Just finished watching my first pairwithus video. Antony Marcano and Andy Palmer record their pairing sessions as they work on a real project.

First, I have to say this is a really great idea. Many developers will never have seen a real pairing session with Test-Driven Development, autorunning tests, and refactoring tools in use. It’s nice to see someone doing it imperfectly with the usual frustrations and mistakes along the way – I don’t feel so bad about screwing up when I do it myself.

I found a few things in the video confusing at first, especially the background of the project and the tools they’re using. Much of this is explained in the project page and one of Antony’s blog posts but a brief reference to these at the start of each video would help.

I also have to wonder why they’re not using baby steps – in the session I watched, the test bar was red for nearly twenty minutes! Maybe this was an anomaly – they were working on a particularly tricky piece of code that had to ask the operating system for process status (but why not mock that bit?)

Don’t let my quibbles put you off the videos though – they are really great. Next time someone asks me what TDD is, will feature prominently in the answer.

The holy Grail of logging?

So, it’s been awhile since I last posted. Besides some personal time, one of the big reasons that I have been posting less is that we have been heads-down in releasing a new set of features. Many of them involve a set of services built using the Grails framework.

An editorial about Grails is probably due at some point once we get past the honeymoon period. (Right now, things are great!) But, I thought that we needed to post about our issues with Logging and Grails, and how a little upgrade makes all the difference.

In Grails 1.0.x, we struggled mightily to get logging to behave for us. We deploy our app as a WAR file inside of Tomcat, and simply want most of our logging to go to a named log file in the standard Tomcat log directory. All of our environments generally had their Tomcat installed in a different directory. This is especially true of our “test” environments, as we are heavy CI users with many flavors of testing.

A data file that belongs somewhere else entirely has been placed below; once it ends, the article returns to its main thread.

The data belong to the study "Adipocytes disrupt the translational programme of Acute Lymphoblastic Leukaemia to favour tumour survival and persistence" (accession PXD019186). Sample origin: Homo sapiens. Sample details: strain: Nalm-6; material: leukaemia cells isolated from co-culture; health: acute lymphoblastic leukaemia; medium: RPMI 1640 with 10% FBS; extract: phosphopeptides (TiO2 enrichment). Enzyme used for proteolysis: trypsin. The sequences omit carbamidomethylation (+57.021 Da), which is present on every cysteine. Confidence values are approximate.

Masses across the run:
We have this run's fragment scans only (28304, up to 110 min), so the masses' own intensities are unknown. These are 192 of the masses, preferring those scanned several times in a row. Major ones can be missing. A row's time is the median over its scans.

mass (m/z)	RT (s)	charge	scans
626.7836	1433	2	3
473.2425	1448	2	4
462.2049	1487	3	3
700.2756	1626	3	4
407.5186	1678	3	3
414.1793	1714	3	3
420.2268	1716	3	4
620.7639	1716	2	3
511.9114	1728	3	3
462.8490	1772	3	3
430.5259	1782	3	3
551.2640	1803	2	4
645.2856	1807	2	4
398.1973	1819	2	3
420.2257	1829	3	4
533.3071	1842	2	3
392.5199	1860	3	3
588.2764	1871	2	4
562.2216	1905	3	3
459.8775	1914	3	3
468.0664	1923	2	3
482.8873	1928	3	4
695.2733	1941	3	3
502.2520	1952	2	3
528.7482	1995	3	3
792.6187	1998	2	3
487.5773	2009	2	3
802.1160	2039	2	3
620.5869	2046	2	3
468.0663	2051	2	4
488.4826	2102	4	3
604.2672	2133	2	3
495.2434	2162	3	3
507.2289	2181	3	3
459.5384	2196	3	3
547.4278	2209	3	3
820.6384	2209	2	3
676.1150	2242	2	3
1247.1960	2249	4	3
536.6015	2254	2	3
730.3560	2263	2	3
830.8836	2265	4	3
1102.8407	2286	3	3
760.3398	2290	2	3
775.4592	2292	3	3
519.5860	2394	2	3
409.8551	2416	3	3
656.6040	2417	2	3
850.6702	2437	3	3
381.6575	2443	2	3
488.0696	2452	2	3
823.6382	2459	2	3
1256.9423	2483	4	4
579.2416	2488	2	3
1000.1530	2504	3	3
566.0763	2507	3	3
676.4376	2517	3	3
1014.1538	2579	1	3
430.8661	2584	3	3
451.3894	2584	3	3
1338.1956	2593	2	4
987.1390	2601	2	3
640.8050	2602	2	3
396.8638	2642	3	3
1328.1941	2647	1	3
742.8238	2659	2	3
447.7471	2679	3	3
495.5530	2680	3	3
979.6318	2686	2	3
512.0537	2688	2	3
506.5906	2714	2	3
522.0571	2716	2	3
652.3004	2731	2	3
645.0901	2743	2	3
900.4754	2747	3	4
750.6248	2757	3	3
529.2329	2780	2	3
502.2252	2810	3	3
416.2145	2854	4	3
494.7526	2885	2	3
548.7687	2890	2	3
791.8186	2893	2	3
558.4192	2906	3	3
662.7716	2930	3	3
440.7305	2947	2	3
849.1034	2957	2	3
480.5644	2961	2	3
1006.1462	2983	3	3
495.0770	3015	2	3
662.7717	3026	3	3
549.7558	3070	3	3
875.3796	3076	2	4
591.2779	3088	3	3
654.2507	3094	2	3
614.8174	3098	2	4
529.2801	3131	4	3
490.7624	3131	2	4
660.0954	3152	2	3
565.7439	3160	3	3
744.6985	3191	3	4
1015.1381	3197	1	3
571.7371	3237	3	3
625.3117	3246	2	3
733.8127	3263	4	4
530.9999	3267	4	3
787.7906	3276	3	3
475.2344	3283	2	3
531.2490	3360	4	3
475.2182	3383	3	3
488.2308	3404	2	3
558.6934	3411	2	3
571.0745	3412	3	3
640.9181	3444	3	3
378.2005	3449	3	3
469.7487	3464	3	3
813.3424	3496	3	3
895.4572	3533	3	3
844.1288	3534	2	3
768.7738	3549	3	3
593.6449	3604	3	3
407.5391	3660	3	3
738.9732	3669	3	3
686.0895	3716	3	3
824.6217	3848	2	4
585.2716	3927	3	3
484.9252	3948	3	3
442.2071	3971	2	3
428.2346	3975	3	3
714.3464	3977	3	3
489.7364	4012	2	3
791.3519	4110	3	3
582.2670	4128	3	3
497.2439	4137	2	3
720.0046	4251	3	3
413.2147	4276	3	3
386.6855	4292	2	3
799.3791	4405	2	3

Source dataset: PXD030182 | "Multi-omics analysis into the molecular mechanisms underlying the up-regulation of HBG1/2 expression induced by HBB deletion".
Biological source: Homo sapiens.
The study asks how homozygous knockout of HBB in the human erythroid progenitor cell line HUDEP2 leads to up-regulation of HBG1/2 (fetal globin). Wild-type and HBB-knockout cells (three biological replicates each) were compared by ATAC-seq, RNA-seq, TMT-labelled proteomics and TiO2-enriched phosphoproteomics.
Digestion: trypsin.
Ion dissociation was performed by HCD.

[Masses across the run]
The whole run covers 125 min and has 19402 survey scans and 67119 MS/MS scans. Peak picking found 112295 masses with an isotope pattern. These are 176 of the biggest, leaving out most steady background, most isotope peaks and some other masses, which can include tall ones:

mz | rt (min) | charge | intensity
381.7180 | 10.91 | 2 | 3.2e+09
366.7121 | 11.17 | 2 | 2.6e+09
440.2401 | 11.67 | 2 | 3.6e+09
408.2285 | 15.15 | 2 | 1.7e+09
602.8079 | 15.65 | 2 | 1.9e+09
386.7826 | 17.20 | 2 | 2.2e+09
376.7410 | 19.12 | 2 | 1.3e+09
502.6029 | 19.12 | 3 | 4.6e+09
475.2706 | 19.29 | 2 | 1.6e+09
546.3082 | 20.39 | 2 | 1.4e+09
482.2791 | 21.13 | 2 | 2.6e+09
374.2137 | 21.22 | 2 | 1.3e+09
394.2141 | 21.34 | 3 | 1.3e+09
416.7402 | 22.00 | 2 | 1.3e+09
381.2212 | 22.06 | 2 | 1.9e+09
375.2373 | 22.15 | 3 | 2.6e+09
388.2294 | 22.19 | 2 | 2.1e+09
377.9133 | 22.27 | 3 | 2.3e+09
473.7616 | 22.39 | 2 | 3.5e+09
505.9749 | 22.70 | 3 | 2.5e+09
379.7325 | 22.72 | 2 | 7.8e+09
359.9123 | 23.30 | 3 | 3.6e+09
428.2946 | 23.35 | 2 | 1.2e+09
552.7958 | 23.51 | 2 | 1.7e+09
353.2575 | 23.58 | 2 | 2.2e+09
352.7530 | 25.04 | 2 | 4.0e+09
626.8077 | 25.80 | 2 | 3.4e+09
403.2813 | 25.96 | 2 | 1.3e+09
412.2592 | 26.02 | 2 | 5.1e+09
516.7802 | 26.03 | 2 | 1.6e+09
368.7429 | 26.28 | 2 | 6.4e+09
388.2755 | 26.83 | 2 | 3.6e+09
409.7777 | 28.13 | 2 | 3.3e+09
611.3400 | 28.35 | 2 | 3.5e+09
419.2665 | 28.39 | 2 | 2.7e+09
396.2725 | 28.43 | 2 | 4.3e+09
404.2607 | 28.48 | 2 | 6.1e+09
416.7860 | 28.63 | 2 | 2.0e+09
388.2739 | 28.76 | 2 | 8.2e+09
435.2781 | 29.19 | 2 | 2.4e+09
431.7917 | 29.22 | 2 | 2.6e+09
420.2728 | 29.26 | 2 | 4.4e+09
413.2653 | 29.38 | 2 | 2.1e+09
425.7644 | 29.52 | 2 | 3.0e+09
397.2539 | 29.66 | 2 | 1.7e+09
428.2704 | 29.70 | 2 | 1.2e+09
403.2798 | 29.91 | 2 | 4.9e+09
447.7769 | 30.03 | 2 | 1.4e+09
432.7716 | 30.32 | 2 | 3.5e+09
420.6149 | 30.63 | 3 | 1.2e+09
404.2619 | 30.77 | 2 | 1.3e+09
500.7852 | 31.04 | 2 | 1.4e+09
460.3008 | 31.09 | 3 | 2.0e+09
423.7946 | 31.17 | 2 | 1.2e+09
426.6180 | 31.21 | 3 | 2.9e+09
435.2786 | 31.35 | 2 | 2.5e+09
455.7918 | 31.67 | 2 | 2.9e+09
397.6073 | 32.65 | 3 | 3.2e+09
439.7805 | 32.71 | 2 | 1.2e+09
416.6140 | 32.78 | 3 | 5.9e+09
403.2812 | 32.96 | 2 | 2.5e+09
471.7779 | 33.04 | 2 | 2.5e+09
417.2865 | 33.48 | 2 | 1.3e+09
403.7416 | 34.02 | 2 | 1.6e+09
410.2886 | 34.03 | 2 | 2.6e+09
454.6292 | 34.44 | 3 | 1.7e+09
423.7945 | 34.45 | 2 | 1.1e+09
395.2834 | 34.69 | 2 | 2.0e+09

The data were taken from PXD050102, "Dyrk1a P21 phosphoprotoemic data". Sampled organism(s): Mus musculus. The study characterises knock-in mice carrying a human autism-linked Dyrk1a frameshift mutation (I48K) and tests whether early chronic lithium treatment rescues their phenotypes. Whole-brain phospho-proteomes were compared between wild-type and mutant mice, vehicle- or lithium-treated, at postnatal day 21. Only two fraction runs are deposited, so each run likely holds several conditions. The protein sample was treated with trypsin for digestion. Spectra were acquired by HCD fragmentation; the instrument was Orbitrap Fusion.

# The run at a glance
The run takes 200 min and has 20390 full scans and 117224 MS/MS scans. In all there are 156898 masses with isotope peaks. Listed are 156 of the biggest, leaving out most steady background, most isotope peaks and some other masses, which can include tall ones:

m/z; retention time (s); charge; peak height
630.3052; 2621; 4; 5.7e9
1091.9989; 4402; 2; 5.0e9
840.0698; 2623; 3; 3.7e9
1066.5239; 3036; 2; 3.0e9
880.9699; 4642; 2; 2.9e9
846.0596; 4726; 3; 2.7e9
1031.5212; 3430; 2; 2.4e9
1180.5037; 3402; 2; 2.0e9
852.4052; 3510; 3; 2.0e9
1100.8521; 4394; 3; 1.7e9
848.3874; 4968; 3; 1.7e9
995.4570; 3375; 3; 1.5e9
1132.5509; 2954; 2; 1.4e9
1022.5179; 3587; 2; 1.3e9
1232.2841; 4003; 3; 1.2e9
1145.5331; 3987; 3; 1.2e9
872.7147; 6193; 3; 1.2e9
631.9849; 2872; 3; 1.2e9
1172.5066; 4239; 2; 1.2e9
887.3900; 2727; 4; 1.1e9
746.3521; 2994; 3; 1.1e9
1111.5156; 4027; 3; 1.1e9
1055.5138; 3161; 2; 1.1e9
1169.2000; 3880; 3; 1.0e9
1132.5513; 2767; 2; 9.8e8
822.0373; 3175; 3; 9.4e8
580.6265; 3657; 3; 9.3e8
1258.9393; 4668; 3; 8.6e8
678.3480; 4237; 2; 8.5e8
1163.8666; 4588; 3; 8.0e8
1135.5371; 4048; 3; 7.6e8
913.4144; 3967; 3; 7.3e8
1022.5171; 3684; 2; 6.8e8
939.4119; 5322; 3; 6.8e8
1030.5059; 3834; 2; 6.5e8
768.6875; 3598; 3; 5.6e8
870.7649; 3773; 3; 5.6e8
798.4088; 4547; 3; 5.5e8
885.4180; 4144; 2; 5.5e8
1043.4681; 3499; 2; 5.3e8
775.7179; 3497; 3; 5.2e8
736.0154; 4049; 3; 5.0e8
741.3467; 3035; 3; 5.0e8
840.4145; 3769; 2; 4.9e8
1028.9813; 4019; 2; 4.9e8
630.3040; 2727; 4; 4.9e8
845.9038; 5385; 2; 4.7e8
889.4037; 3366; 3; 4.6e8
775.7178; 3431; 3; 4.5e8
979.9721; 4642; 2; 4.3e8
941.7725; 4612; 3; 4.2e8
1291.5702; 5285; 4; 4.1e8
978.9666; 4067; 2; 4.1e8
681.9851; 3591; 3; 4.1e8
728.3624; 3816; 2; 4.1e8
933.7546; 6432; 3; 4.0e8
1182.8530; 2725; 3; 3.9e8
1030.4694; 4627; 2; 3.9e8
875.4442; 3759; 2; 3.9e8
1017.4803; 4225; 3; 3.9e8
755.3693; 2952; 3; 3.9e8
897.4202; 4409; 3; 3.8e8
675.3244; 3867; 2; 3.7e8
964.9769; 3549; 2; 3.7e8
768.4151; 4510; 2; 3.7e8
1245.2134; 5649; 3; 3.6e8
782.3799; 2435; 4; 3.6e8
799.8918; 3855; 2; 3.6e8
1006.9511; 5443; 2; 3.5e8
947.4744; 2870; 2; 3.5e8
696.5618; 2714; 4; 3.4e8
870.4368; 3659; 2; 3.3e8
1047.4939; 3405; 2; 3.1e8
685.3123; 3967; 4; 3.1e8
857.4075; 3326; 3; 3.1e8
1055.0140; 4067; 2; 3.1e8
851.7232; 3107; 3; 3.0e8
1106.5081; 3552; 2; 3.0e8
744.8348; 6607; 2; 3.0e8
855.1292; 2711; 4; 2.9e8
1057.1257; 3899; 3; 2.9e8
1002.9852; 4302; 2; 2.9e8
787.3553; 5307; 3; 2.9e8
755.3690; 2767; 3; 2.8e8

Our Grails 1.0.x setup was kludgy to say the least. I won’t even post sample setup files, but suffice it to say, we needed to map all of our logging to two different files. One file was available using grails commands like grails test-app or grails run-app, which could pick up local environment variables (like CATALINA_HOME). The other log file tended to be available when we used a pre-constructed WAR file, which required a fixed Linux path available on most of our production and production-testing environments.

All of this Grails 1.0.x kludginess centered around the fact that creating WAR files compiled your Config.groovy into a Log4J properties file, rather than using the original Groovy class. Consequently, it was very difficult to use that WAR file on many different machines (with potentially different file system setups.)

Now, along came Grails 1.1, which among many other things included a new Log4J DSL to the Config.groovy. So when using the new Log4J DSL, you actually embed your configuration as a closure that the run-time app evaluates at startup. Consequently, you can use Groovy snippets to gather runtime properties to define your Log4J setup.

This made our configuration quick and easy:

log4j = {
     appenders {
         rollingFile name:"mainLog", file: System.getenv("CATALINA_HOME") +"/logs/appName.log", layout:pattern(conversionPattern: '%d %-5p [%t] %c{2} - %m%n')
     root {
         warn 'mainLog'
         additivity = true

     error  'org.codehaus.groovy',  // all

     warn   'org.mortbay.log'
     info   ''
     info   ''

Code Dojo: Java Message Service

Our most recent dojo had a dual purpose: first, for newcomers to youDevise (such as yours truly), to get a feel for the types of test refactoring more established developers like to see; second, to introduce developers to the basics of the Java Message Service.

The Java Message Service is a (relatively) platform- and provider-independent messaging standard for asynchronous and reliable communication between Java programs, whether they are in the same VM, on the same machine, or widely dispersed. It supports both the queue (or point-to-point) and publish-subscribe message models.

Because we had a smaller number of developers participating, we ran this dojo more informally than previous ones, though still as a sort of Randori variant. We went through pre-prepared unit tests for classes using the JMS API and passed the keyboard around the table, refactoring as we reviewed the different uses of the API. We used MockRunner to create the unit tests.

After everyone had had the chance to suggest and implement a refactoring on the test cases, we went through a simple use case using an actual JMS provider (Apache ActiveMQ).